A Short-Term Climate Change

In times of loss and sadness, it’s good to get a dose of humor. I’ve always appreciated good-natured satire — MAD magazine was a childhood favorite, and lately I’ve poured pleasurably through some old issues from 20-30 years ago that sat untouched in my closet for a long time. In the same spirit, the following was composed and sent to me yesterday by my old friend BC, and is reproduced here by permission…


I wish to share with you preliminary results of a climate study I completed over the weekend. I looked at temperature trends for all U.S. cities over the period of June through October 2009 and found what appeared to be some startling correlations:

    1. For all cities across the U.S., mean temperatures peaked approximately 50 days (+/- 5 days) after the summer solstice.

    2. Since this peak, mean temperatures fell markedly through September and October.

    3. The rate of change of the mean temperatures was greater at higher latitudes and inland than at lower latitudes and along the coasts.

    4. This rate of change of mean temperatures over the period of study is strongly correlated with minutes of daylight.

In some of the more extreme cases, for instance over northern Alaska, the minutes of sunlight decreased almost 75% over the period of study. Farther south, for instance, at Key West, the minutes of sunlight decreased 17%. Nevertheless, extrapolation of current trends suggest that, by March of next year, much of the U.S. will see very little, if any sunlight, and by next June, all of the northern hemisphere will suffer through 24 hours of darkness. As insolation is critical for balancing outgoing longwave radiation, a catastrophic failure of insolation, if left unchecked, has a high probability of causing a marked increase in record low temperatures at all U.S. cities by early 2010. That, however, would be the least of our worries; projections of current temperature trends across the northern hemisphere during the period of study suggest that the atmosphere itself will freeze solid sometime in the latter half of 2011.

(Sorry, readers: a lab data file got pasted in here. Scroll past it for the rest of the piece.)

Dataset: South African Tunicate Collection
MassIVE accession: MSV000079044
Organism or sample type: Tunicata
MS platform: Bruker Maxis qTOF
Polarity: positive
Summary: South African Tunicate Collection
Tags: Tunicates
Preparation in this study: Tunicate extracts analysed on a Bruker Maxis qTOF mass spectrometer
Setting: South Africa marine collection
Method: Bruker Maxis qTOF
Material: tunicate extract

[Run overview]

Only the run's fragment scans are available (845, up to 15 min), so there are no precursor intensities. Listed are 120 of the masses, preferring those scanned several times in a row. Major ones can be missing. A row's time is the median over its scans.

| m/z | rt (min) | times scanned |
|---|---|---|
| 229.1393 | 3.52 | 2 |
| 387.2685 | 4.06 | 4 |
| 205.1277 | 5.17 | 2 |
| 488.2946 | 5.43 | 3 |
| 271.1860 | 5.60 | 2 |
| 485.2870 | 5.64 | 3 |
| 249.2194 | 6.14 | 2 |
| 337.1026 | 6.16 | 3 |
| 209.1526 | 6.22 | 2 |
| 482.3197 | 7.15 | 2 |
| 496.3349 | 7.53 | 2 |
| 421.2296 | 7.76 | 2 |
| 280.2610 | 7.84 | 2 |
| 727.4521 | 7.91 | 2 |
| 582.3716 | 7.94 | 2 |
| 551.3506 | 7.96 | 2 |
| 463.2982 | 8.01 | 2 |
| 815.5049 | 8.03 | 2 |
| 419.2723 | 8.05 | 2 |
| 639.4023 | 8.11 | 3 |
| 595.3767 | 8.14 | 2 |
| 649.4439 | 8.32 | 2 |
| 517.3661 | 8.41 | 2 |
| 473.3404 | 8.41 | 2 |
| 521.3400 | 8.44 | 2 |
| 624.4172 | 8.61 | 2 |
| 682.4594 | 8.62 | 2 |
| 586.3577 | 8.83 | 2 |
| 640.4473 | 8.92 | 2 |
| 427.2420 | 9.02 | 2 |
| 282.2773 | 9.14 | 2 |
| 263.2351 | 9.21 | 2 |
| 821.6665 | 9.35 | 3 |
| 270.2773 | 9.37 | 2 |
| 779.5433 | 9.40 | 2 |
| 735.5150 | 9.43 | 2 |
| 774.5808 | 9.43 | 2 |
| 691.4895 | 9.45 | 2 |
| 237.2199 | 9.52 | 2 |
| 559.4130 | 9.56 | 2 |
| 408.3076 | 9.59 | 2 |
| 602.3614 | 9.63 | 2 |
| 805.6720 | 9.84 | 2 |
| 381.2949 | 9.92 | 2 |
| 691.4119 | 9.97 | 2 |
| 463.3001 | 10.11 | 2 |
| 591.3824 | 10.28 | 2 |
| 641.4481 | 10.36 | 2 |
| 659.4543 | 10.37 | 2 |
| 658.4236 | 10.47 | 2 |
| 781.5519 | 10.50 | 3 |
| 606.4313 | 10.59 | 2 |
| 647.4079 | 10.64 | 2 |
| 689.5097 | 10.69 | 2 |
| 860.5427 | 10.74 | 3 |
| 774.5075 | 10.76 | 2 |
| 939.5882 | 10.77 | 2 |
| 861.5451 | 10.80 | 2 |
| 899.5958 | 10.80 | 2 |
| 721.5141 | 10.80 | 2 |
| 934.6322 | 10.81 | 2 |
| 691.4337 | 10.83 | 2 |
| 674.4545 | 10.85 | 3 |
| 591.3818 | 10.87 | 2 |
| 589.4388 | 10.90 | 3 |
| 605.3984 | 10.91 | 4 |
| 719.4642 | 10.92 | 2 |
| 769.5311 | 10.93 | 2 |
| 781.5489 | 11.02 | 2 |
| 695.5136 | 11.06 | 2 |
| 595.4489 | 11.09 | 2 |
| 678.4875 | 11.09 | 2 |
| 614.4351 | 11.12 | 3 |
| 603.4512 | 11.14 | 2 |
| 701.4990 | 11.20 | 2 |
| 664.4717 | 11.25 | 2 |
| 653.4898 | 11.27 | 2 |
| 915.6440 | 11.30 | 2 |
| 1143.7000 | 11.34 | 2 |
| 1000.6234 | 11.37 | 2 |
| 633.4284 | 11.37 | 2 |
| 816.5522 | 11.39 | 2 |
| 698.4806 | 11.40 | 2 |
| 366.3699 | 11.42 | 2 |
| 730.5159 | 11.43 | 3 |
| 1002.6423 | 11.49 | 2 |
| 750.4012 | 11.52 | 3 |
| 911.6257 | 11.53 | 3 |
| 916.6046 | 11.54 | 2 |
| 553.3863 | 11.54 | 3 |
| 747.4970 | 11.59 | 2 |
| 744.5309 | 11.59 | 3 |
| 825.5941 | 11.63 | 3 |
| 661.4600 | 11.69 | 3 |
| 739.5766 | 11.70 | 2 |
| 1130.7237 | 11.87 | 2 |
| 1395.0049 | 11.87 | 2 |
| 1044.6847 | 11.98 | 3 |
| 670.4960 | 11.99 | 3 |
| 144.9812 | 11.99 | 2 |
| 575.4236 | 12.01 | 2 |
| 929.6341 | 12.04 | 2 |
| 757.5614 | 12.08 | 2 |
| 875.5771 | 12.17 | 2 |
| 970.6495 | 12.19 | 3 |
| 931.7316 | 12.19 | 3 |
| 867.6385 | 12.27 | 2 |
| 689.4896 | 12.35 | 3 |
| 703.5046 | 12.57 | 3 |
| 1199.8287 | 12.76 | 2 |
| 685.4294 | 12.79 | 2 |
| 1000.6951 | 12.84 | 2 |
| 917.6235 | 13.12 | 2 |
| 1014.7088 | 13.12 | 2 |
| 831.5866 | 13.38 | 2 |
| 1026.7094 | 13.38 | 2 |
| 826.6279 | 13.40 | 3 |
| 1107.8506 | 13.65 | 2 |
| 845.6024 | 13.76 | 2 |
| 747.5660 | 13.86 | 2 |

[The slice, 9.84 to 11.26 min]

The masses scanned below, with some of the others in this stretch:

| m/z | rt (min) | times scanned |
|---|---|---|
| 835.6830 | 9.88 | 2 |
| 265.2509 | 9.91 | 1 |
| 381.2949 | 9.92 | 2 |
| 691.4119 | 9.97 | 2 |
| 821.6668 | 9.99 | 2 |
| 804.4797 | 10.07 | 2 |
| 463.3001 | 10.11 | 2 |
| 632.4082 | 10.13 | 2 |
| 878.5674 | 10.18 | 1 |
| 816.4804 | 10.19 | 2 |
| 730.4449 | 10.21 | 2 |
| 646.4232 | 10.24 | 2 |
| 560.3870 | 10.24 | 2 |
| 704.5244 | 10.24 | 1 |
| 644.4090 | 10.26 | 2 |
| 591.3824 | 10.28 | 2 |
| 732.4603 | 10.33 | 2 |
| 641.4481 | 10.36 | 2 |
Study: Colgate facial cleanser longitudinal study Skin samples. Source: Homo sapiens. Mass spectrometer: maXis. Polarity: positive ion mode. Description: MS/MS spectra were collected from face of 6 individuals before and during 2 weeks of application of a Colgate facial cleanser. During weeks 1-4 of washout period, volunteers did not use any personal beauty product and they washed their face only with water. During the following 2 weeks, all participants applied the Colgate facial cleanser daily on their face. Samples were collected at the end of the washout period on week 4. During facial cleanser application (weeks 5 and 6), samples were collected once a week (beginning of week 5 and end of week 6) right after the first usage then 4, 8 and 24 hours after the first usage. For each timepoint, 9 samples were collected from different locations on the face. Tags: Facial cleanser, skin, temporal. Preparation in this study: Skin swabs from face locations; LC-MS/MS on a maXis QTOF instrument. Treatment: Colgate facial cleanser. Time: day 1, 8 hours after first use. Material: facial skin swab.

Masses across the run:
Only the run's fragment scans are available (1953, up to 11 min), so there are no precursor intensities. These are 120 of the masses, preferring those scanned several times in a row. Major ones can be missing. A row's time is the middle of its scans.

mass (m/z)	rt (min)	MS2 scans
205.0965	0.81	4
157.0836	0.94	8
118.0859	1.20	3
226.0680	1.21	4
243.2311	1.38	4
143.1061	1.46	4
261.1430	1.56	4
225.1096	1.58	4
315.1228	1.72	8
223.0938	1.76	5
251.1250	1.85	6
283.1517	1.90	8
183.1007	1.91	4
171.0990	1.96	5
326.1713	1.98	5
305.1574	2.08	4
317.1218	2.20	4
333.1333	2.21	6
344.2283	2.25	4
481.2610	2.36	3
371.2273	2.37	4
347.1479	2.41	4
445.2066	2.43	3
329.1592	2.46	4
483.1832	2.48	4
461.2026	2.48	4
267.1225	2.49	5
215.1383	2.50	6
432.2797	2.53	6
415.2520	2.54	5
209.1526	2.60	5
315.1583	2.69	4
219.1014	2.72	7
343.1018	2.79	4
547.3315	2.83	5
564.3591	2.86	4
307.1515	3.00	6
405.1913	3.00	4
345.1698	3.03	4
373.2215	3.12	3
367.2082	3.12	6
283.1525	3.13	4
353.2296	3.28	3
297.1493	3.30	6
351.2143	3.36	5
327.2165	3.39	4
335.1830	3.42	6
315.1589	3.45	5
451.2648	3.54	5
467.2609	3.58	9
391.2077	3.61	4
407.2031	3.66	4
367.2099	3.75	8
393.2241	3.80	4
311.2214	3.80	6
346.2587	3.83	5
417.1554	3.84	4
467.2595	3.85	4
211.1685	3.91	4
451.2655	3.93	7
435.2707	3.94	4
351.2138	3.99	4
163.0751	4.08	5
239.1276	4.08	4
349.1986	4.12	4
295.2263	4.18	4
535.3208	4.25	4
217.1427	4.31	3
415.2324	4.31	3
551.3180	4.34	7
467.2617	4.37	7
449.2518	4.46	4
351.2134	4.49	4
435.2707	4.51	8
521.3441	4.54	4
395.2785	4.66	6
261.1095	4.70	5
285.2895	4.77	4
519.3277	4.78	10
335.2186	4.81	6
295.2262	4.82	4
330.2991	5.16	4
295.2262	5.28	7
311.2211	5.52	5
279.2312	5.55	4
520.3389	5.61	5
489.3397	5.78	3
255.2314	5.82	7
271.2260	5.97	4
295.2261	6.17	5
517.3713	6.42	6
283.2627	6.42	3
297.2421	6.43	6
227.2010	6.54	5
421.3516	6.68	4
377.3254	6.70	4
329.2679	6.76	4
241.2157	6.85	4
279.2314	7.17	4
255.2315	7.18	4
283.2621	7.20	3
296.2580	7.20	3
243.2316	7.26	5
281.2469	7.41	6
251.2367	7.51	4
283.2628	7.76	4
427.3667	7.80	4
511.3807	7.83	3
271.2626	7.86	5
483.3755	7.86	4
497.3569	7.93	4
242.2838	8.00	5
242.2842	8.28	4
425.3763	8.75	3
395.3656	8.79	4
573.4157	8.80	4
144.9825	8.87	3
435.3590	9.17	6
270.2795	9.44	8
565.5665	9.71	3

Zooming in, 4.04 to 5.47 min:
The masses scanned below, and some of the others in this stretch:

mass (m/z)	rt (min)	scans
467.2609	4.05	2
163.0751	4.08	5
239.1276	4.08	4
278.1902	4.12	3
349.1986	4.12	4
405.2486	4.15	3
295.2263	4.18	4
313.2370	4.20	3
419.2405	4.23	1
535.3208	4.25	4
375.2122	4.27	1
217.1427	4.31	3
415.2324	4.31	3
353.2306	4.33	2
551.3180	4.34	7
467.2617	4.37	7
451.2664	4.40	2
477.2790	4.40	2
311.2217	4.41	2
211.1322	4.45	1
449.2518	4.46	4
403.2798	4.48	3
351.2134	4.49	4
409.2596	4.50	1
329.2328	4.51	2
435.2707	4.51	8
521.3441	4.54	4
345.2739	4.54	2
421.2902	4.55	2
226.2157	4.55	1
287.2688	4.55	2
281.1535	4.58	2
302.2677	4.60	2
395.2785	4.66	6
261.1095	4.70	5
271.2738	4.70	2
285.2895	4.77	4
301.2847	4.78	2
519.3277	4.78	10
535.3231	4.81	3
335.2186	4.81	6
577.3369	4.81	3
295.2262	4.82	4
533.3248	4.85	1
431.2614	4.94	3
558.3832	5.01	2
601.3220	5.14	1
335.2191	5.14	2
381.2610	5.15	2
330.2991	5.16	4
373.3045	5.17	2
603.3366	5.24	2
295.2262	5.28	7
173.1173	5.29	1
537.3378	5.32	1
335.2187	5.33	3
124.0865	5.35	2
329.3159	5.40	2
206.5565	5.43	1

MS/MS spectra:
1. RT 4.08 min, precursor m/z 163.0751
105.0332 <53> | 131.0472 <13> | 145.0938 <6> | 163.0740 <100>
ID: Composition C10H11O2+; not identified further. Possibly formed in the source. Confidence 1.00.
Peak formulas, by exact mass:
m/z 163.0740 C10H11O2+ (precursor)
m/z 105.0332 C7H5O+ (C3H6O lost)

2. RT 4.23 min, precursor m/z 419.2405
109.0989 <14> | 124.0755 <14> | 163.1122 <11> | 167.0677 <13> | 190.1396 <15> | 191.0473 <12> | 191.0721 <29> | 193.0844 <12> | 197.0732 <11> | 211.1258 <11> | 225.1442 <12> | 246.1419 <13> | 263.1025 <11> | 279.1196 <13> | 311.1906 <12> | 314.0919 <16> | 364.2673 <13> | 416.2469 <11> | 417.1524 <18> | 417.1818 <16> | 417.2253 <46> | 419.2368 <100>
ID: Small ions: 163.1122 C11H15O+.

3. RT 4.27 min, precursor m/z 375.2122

The projections for the southern hemisphere are likewise alarming. Current trends in minutes of sunlight across Australia and South America suggest 24 hours of daylight by June 2010. This unbalance in the terrestrial radiation budget will likely result in runaway global warming, cataclysmic melting of the Antarctic ice sheets and dramatic increases in sea level, and eventual vaporization of surface and subsurface water. While the northern hemisphere’s atmosphere will condense into a superconducting parfait of frozen nitrogen, oxygen, water vapor, and trace elements and compounds a few tens of metres thick, the southern hemisphere’s atmosphere and biosphere will boil off into space. Our planet will become like Mercury — one half too cold, one half too hot, and both halves inhospitable to life as we know it.

I humbly propose this solution: President Obama must direct Treasury Secretary Geithner to infuse billions of dollars into producing insolation. Yes, I’m suggesting that we bail out the Sun. By using taxpayer dollars in this manner, we may see an end to this Great Solar Crisis of 2009. Indeed, if Obama acts quickly, I predict that we will see the minutes of daylight begin to increase, perhaps beginning just before Christmas. We must insist, however, on conditions before the American taxpayers bail out of the Sun — if left unchecked, the Sun will burn through this bailout/stimulus package quickly, resulting in a return to the Great Solar Crisis as early as late June 2010. The Sun must be made to understand that its current business model must change and that increased oversight, hefty fines, and imprisonment remains options should the Sun fail to restructure.


Yes, mutual friends…he is alive and (getting) well, and as much of a wise-ass as ever. ;-).

You also may notice several BLOG link alterations in the table at right. A few links have disappeared or moved, a few others fell out of favor or aren’t updated anymore, and others have become more interesting to me. I’ve also added a few relatively new BLOGs by friends who are conscientious, respectable and deeply appreciative storm observers.

Change…sometimes it happens, even to the most stubborn of us. 🙂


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